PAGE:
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Monthly Archives: July 2012

From Farm to Halifax

There was quite a bit for me to see in two days in Halifax, but most of my attention was focused on food and drinks in between sights. Unfortunately, Halifax is not known for cheap eats–most restaurants I came across were over my budget.

Welcome to the Halifax farmer's market

Welcome to the Halifax farmer’s market

On my first morning, my Airbnb hosts showed me the way to the farmer’s market–showing me the way to some wonderful coffee and a beautiful rooftop view. I didn’t realize that the market had a green rooftop with solar panels and wind turbines.

The colorful rooftop garden on a misty morning

The colorful rooftop garden on a misty morning

I was impressed by the size of the farmer’s market, but I wasn’t surprised–I read up on it the day before arriving. I was told that it was less crowded than usual because of Canada Day. I was, however, expecting a little more variety of produce–there wasn’t much in the way of fruit. There were plenty of prepared-food vendors to keep me happy for breakfast though. Best of all, the vendors offered tastes of their culinary delights. My first taste was from a Turkish vendor who sold some spicy vegetarian snacks (I was too tired and hungry to remember to snap a photo or even write down what I ate).

mmm...Scotch

mmm…Scotch

After parting ways with my hosts, I sampled some food and drinks in the market. It was an unusual feeling being offered liquor and wine at 9:30 in the morning, but I couldn’t pass up the chance to try the only single malt Scotch distilled outside of Scotland. I had heard of this Scotch because my parents stayed at the distillery in Cape Breton when they visited. Unfortunately, I couldn’t bring a bottle back with me as I wasn’t checking luggage (it also was a bit out of my budget for the trip). But, it was a wonderfully smooth Scotch with a great balance of smokiness.

I also found some wonderful spirits from Ironworks Distillery, which unfortunately were not sold at the airport’s duty free shop (it was closed anyway). They make some great fruit-flavored liqueurs, including cranberry and arctic kiwi. These spirits aren’t as thick as cordials, but can still be mixed with desserts–they’d taste great over ice cream or even in a fruit smoothie.

There were plenty of other foods and drinks to sample around the market, including plenty of cheese to keep me happy. It also helped that there were multiple coffee vendors to keep me going.

Nice variety from Ironworks

Nice variety from Ironworks

If it hadn’t been morning, or if I had more time to spend in Halifax, I probably would have spent more time in the farmer’s market sampling food and drinks. I definitely would’ve liked to taste the rest of the Ironworks’ spirits. There were also a few ice wines I would’ve like to sample.

Forbidden Olympics

When I visited Beijing in the couple years before the Olympics, I didn’t see any of the venues for the games. At that time I didn’t even know where in the city they were located. I stuck with the tourist destinations that included the Forbidden City.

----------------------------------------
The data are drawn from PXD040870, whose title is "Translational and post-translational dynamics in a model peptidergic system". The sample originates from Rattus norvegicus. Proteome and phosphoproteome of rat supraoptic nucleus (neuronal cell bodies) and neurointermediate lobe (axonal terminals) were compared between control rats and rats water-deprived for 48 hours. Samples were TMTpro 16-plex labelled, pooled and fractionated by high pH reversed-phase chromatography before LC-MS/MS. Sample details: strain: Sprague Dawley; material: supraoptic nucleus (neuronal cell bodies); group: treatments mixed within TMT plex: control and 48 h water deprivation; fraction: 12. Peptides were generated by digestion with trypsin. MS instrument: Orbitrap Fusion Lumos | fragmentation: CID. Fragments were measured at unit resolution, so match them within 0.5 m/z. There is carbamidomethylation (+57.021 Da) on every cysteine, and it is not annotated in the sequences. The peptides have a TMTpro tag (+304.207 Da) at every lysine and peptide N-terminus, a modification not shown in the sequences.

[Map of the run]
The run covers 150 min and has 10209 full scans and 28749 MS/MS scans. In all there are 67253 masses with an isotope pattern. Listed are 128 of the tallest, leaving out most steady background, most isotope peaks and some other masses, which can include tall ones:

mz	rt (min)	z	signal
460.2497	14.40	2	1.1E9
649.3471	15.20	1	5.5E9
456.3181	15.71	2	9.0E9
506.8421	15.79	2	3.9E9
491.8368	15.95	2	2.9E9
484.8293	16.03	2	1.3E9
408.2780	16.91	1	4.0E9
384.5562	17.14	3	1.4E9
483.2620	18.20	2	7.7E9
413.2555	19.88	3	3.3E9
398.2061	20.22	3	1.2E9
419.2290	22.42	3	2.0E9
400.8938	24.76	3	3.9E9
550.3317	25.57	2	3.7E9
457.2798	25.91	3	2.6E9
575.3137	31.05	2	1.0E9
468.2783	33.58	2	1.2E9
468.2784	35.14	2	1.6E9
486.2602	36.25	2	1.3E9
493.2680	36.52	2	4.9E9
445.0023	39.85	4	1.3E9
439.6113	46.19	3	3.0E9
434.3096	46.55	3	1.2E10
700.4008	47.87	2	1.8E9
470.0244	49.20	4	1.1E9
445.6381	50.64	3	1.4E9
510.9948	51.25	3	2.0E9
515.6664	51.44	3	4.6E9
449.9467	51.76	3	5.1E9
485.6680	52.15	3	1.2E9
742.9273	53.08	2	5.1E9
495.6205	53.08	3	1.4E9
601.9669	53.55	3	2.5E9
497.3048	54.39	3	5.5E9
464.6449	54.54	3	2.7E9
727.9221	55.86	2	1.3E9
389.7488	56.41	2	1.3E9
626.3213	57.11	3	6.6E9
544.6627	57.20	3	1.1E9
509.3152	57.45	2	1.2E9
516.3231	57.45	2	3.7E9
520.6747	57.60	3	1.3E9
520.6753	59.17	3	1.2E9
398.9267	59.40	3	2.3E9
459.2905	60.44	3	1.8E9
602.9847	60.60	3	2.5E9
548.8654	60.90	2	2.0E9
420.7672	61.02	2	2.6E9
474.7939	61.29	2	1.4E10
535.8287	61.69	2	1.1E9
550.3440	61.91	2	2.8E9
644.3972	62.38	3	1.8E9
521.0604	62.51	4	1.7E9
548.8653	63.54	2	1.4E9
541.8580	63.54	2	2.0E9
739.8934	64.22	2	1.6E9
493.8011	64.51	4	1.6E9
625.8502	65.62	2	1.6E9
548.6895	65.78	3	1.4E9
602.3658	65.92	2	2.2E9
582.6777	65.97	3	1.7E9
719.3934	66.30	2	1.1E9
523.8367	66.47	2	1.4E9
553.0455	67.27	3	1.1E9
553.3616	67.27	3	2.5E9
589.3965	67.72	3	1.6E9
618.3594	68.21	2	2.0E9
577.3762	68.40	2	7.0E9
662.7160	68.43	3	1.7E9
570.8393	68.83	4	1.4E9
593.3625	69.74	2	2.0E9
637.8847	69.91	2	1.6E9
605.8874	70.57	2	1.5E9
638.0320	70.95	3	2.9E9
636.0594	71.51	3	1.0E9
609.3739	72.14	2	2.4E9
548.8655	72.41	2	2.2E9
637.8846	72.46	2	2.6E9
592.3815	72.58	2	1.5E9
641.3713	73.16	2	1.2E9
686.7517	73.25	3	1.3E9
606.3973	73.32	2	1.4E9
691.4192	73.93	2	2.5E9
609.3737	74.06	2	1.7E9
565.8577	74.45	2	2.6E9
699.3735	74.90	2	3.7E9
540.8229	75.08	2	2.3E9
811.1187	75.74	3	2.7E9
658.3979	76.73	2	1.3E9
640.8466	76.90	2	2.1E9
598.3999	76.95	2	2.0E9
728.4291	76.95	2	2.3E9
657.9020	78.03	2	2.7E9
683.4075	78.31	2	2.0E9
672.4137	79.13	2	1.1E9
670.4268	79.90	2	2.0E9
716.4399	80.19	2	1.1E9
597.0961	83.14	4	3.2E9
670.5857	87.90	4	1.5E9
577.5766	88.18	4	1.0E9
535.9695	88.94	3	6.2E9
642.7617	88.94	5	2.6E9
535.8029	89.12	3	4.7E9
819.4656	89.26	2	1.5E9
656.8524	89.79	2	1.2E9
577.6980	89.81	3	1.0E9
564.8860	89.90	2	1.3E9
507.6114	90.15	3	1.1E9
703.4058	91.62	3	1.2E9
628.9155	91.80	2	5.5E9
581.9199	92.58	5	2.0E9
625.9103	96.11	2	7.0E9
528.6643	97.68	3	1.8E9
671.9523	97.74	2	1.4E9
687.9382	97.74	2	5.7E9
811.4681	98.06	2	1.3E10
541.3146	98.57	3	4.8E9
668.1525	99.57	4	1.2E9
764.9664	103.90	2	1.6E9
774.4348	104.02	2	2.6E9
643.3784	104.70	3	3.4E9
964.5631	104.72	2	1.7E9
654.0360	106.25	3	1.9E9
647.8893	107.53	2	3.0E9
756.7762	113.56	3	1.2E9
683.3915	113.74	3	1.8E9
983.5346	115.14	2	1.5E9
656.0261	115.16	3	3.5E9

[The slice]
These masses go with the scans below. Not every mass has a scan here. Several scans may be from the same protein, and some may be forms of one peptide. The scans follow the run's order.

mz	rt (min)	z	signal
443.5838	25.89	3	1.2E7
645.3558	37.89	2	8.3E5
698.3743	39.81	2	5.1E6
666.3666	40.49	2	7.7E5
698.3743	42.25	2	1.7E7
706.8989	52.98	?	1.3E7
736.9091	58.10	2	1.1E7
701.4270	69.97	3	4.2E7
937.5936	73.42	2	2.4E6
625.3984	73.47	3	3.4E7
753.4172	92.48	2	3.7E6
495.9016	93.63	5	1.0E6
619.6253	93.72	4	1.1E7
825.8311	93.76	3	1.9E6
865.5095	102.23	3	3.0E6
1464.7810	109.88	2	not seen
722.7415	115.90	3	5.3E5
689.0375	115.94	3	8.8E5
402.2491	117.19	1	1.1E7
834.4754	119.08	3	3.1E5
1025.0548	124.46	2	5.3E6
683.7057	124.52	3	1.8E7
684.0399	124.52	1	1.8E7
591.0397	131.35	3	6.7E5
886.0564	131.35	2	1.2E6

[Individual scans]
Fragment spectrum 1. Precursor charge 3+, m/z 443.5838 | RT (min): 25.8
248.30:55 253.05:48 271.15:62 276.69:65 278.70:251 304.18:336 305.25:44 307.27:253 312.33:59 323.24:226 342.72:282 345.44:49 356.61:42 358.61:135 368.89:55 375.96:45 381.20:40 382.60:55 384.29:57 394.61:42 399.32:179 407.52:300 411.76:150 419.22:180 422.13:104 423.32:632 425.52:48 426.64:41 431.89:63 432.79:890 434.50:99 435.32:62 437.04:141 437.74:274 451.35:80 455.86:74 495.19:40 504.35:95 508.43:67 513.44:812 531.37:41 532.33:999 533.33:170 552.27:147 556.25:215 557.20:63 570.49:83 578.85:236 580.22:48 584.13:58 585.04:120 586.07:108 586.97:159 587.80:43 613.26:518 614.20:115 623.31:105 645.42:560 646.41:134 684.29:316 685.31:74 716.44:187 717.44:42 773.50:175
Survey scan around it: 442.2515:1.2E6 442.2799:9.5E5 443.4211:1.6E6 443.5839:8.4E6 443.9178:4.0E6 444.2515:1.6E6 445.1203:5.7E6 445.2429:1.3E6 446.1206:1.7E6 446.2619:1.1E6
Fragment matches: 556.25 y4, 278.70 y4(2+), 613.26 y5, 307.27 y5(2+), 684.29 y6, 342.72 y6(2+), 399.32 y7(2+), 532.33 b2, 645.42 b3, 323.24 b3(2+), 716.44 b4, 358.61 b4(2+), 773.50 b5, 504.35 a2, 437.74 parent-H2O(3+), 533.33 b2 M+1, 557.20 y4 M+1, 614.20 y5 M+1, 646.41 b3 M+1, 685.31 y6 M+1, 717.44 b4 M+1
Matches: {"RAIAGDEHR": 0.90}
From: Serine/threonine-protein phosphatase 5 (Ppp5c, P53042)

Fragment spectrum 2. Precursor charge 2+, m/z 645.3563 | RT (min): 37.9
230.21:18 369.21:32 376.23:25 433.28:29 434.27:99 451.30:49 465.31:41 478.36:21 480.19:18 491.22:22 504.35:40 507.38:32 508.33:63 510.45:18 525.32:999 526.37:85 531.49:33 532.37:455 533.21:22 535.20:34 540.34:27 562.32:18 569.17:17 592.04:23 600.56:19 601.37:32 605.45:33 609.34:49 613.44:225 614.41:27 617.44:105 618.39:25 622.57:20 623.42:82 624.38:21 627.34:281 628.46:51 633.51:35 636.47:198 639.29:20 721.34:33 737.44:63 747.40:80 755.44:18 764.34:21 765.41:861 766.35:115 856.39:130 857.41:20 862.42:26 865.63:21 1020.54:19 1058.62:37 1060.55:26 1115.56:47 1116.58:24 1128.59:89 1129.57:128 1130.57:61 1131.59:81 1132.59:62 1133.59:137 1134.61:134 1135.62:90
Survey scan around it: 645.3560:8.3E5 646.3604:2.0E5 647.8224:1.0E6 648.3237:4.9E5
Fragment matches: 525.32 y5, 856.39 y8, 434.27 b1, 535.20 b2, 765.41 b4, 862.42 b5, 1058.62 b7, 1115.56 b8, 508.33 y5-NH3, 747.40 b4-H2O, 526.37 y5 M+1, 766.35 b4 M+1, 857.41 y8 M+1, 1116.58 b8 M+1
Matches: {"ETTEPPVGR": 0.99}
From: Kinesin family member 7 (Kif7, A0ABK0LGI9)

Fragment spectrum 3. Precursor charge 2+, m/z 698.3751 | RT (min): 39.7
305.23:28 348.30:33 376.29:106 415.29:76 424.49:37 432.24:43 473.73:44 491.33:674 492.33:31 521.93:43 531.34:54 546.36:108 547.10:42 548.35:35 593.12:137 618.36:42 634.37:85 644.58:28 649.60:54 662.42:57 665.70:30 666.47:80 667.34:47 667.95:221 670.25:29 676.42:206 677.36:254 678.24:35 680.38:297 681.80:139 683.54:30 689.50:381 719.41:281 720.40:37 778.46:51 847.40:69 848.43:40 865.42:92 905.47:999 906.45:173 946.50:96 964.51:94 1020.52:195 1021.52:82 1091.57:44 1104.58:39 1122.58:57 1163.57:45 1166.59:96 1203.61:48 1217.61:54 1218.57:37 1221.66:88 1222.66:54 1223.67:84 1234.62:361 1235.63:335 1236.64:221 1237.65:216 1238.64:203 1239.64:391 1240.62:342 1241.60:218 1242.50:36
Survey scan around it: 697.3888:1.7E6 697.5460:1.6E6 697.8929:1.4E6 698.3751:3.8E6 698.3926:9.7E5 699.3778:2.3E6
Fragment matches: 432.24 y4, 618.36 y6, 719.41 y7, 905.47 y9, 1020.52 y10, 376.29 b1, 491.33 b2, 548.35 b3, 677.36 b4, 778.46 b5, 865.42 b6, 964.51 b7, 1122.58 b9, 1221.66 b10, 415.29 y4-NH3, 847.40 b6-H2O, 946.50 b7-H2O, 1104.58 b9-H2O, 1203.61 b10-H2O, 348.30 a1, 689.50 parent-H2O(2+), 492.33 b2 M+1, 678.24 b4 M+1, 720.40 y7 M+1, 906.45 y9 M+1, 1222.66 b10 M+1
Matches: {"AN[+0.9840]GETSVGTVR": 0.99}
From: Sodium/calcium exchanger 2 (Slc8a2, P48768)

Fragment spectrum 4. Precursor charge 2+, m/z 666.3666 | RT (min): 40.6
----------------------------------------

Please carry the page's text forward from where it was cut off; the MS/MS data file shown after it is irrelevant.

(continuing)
The Palace Museum has been replaced by a screen print

The Palace Museum has been replaced by a screen print

Unfortunately, it was difficult to see the Forbidden City. You see, much of the emperor’s former residence was off limits to the public because of restoration work. From what I’ve read, the Olympics forced Beijing to restore many historical sites–I was just lucky enough to arrive when everything was being restored.forbiddencity

And in honor of the London Olympics, I’ve decided to post a second Friday photo of Beijing’s restoration project.

Linguist Olympics

olympic-englishFor a short time before the Beijing Olympics in 2008, I taught at a language center in Shenzhen. It wasn’t entirely legal as the company couldn’t get me a residence permit and had me apply for business visas for which I was labelled a consultant. Fortunately, while stories circulated about visa crackdowns across China, I was never even asked to show my passport.

One of the classes I had to teach at the language center was for the local police. There were 40 English-speaking police officers who were required to show up and learn from the official Olympic Security English handbook that was put together by an officer in Beijing and clearly not edited by a native speaker. In one instance, the translation for an international apartment complex came out as “apartments for aliens.” There’s also a wonderful conversation in which a foreigner calls another person a “rascal”–I told the police in class to call me immediately if they ever met someone who used that word.

Here’s a excerpt from a lesson on “Dissuading Foreigners from Excessive Drinking.”

Security Guard: You’ve drunk too much. Excessive drinking in public is banned because it disturbs others.

Foreigner: So what? Waitress! I want a girl to drink with me!